The Handel Institute
The Handel Institute

G. F. Handel's Compositions

Spurious or Misattributed Works

HWV 101a

HWV 101b

HWV 183

HWV 234

HWV 244

HWV 245

HWV 257

HWV 341

Concerto Grosso in F major, Op 3 No 4b

  • Genre: Concerto grosso
  • Key: F major
  • Published: 1734
  • Notes:
    • In early copies of 1st edition of Op 3 a spurious concerto (printed as 'Op. 3 No. 4a') was accidentally substituted. This spurious concerto (composer is anonymous) is now referred to as 'Op. 3 No. 4b'.
    • Walsh removed it from the Op 3 and included it instead in his third collection of "Select Harmony" (also 1734)
  • HHA edition: IV/11
Six Short Fugues
  • Genre: Fugue
  • HG edition: 48
St. John Passion
  • Genre: Passion
  • HG edition: 9
  • HHA edition: I/2
A note on the St. John Passion : The 19th-century musicologist Friedrich Chrysander believed George Frideric Handel composed this work. According to Chrysander, this passion was originally performed in Hamburg on 17 February 1704, which he felt was consistent with the time Handel lived in Hamburg. Recently, this performance date has come under serious question as to its authenticity.In addition to Chrysander's strong conviction about the authenticity of the composition, other "evidence" that possibly suggests Handel as the composer:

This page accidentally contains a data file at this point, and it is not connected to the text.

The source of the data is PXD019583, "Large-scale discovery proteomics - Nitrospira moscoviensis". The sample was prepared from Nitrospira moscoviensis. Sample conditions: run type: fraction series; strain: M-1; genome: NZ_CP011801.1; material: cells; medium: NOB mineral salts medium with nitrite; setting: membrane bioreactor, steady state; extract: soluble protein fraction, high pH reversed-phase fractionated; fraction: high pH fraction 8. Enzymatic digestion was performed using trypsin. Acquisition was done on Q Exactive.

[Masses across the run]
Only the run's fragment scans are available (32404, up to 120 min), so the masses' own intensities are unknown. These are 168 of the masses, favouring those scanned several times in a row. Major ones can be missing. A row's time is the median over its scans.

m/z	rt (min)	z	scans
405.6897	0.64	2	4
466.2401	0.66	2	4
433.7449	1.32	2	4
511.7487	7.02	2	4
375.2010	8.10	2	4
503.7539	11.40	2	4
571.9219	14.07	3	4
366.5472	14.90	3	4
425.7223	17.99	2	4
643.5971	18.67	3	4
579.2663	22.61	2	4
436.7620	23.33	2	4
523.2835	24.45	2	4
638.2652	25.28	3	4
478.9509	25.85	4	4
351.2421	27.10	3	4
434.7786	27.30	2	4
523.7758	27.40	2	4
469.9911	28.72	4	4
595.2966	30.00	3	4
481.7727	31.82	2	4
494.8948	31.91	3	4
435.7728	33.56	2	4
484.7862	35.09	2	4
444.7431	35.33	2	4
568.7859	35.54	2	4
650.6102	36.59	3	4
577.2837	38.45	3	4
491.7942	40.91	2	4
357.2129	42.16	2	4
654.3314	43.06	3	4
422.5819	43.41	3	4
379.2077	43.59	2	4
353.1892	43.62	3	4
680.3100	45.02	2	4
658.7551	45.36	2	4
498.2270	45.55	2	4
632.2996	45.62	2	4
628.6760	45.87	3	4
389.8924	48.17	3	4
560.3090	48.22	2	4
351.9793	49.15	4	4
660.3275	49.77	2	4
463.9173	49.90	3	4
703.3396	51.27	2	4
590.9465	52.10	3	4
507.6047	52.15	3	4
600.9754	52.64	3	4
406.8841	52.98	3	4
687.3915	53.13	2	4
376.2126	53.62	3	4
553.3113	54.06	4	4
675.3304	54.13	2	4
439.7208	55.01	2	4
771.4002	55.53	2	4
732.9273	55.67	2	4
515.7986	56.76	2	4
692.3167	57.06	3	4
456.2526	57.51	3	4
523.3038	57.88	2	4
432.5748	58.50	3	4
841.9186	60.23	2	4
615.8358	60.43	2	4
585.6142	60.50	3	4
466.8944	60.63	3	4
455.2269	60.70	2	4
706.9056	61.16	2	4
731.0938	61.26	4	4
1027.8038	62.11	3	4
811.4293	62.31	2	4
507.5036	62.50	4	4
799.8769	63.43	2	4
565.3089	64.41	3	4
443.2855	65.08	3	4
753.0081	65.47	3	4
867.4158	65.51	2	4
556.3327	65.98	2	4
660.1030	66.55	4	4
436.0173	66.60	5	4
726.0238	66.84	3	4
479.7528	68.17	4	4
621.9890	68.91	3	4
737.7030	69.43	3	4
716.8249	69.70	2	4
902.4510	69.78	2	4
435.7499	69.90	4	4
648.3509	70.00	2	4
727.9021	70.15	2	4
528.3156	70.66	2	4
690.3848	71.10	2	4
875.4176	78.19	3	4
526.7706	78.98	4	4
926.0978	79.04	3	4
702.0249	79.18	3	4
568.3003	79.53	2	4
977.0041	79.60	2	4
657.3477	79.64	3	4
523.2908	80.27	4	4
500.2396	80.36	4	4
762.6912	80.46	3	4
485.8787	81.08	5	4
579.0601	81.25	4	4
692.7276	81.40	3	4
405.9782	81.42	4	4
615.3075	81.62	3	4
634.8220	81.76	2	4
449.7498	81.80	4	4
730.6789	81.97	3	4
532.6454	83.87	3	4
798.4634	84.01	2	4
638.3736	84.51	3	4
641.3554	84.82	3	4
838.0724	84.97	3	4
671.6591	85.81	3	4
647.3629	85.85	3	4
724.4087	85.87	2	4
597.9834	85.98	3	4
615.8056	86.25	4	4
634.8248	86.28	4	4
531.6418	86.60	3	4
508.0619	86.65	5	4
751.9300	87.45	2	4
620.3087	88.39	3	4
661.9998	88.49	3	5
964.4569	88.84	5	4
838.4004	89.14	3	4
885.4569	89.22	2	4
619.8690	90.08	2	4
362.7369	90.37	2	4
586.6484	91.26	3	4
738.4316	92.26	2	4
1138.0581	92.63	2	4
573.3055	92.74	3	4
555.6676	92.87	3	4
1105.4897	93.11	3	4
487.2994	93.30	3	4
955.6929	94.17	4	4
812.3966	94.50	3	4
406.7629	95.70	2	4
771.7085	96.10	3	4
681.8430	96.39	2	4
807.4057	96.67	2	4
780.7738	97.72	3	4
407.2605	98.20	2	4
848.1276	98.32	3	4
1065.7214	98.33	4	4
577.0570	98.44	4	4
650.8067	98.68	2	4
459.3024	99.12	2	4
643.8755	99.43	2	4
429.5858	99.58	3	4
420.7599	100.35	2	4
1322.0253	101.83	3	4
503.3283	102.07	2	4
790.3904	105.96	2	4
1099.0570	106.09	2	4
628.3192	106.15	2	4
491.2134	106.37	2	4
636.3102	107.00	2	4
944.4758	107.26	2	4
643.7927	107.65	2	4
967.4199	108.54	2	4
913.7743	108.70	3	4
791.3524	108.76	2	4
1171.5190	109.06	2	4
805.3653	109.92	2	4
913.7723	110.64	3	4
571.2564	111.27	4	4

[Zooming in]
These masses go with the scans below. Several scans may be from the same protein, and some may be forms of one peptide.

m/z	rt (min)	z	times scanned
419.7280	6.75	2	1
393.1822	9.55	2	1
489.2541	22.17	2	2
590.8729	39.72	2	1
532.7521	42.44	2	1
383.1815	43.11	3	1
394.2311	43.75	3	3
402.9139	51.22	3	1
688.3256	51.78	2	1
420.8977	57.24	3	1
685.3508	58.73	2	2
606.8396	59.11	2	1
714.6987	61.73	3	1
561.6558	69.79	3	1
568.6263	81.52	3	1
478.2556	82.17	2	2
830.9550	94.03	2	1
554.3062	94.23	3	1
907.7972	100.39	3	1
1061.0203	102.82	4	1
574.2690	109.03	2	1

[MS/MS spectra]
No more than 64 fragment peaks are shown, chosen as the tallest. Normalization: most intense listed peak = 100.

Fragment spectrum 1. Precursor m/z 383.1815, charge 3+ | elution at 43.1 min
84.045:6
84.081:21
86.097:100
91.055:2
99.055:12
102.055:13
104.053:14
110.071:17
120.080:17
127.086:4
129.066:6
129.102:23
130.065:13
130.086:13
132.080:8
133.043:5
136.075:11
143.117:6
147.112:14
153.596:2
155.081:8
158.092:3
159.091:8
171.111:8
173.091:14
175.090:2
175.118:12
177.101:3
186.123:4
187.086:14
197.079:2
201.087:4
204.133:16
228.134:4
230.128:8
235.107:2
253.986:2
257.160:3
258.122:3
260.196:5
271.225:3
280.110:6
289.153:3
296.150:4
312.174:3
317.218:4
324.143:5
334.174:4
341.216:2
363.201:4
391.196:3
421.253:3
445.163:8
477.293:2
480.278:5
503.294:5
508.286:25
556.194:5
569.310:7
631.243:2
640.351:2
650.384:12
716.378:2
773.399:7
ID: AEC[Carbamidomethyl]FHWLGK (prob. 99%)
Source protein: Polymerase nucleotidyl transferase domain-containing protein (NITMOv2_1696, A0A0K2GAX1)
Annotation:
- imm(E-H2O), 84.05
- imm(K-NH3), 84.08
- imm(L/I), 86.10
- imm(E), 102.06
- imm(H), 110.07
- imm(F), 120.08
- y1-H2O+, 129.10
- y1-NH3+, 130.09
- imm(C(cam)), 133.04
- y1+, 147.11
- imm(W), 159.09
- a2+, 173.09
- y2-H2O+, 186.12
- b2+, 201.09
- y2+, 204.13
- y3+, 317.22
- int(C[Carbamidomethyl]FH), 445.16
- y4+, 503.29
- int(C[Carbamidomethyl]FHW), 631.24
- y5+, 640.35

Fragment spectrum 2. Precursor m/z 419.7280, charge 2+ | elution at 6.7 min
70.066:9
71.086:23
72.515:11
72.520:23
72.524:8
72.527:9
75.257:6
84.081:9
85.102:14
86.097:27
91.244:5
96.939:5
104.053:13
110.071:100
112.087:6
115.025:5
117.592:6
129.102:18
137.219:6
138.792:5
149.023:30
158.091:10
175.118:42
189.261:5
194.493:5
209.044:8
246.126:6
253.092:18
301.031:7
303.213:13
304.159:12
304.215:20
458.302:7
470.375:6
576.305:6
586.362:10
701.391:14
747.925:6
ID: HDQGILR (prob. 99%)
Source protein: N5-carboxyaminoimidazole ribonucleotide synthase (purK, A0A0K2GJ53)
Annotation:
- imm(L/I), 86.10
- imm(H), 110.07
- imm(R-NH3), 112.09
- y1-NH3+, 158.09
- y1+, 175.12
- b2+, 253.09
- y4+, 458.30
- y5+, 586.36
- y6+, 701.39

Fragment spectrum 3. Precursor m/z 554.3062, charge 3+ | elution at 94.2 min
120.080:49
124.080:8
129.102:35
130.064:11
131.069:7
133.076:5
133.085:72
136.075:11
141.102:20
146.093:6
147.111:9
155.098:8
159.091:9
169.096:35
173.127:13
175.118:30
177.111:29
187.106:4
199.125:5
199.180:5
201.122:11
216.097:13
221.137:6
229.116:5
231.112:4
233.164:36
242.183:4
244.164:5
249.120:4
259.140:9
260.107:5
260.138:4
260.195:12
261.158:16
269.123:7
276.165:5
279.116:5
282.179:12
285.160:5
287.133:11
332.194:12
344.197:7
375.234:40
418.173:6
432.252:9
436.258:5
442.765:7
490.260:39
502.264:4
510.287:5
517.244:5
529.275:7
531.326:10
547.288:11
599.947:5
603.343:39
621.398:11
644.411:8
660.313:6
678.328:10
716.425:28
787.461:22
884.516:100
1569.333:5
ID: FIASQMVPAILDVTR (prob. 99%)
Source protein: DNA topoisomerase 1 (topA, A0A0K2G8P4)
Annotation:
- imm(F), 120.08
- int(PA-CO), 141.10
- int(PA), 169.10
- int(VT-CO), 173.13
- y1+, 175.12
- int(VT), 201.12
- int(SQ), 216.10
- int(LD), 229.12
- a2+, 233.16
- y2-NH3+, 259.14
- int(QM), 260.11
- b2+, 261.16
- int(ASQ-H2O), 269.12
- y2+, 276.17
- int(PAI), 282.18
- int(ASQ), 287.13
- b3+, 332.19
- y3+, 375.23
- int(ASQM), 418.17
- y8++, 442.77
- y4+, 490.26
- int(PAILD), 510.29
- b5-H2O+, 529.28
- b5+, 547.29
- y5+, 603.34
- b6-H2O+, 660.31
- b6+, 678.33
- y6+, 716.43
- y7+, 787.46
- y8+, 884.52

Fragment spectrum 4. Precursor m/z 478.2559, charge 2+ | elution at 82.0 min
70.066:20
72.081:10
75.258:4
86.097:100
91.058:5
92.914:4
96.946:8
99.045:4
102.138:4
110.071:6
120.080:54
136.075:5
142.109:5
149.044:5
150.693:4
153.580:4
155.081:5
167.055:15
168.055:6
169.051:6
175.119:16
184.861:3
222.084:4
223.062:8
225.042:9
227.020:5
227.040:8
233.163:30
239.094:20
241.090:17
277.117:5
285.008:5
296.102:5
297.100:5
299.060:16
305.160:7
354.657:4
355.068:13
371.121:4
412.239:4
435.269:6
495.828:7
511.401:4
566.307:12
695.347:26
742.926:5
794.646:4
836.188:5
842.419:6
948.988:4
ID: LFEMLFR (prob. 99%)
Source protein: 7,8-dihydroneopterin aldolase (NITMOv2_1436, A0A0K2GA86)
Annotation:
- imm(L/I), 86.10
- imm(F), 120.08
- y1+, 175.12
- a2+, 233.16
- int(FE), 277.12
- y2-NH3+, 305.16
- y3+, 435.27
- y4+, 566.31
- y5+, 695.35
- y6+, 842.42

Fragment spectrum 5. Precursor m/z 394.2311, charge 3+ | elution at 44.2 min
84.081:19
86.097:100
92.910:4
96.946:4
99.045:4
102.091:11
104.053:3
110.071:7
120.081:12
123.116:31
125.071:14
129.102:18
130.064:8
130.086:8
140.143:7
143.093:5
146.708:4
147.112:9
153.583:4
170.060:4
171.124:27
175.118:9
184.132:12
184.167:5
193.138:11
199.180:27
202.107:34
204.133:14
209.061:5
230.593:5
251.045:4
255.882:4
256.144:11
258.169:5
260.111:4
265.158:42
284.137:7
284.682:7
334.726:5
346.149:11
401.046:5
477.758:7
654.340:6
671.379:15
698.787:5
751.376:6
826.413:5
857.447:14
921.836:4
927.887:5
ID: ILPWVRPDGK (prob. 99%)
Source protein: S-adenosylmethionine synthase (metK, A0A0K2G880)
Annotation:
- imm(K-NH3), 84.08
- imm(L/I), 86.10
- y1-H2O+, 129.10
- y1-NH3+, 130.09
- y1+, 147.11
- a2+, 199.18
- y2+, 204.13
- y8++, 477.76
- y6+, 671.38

1. The handwriting of the copyist resembles that of Handel but isn't identical.
  2. Johann Mattheson's musical journal "Critical musica" (ca. 1722-5) and "Der volkommene Capellmeister" (1738) both dismiss the St. John Passion while the latter intriguingly refers to its "world-famous composer".
So why was the passion dropped from the HWV catalog (Verzeichnis der Werke Georg Friedrich Händel)? One major reason is that Handel virtually always "borrowed" from his earlier works in composing new works. The St. John Passion is an obvious exception to this "rule".So, who composed it then? We will probably never know the answer to this question, but "candidate" names that have been proposed to date include:
  • Georg Böhm (1661 - 1733) - present day, the most likely candidate
  • Reinhard Keiser, Director of the Hamburg Opera (1674 - 1739)
  • Christian Ritter (1645/50 - after 1717)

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Last updated: August 30, 2020  · Site design: Duncan Fielden, Matthew Gardner and David Vickers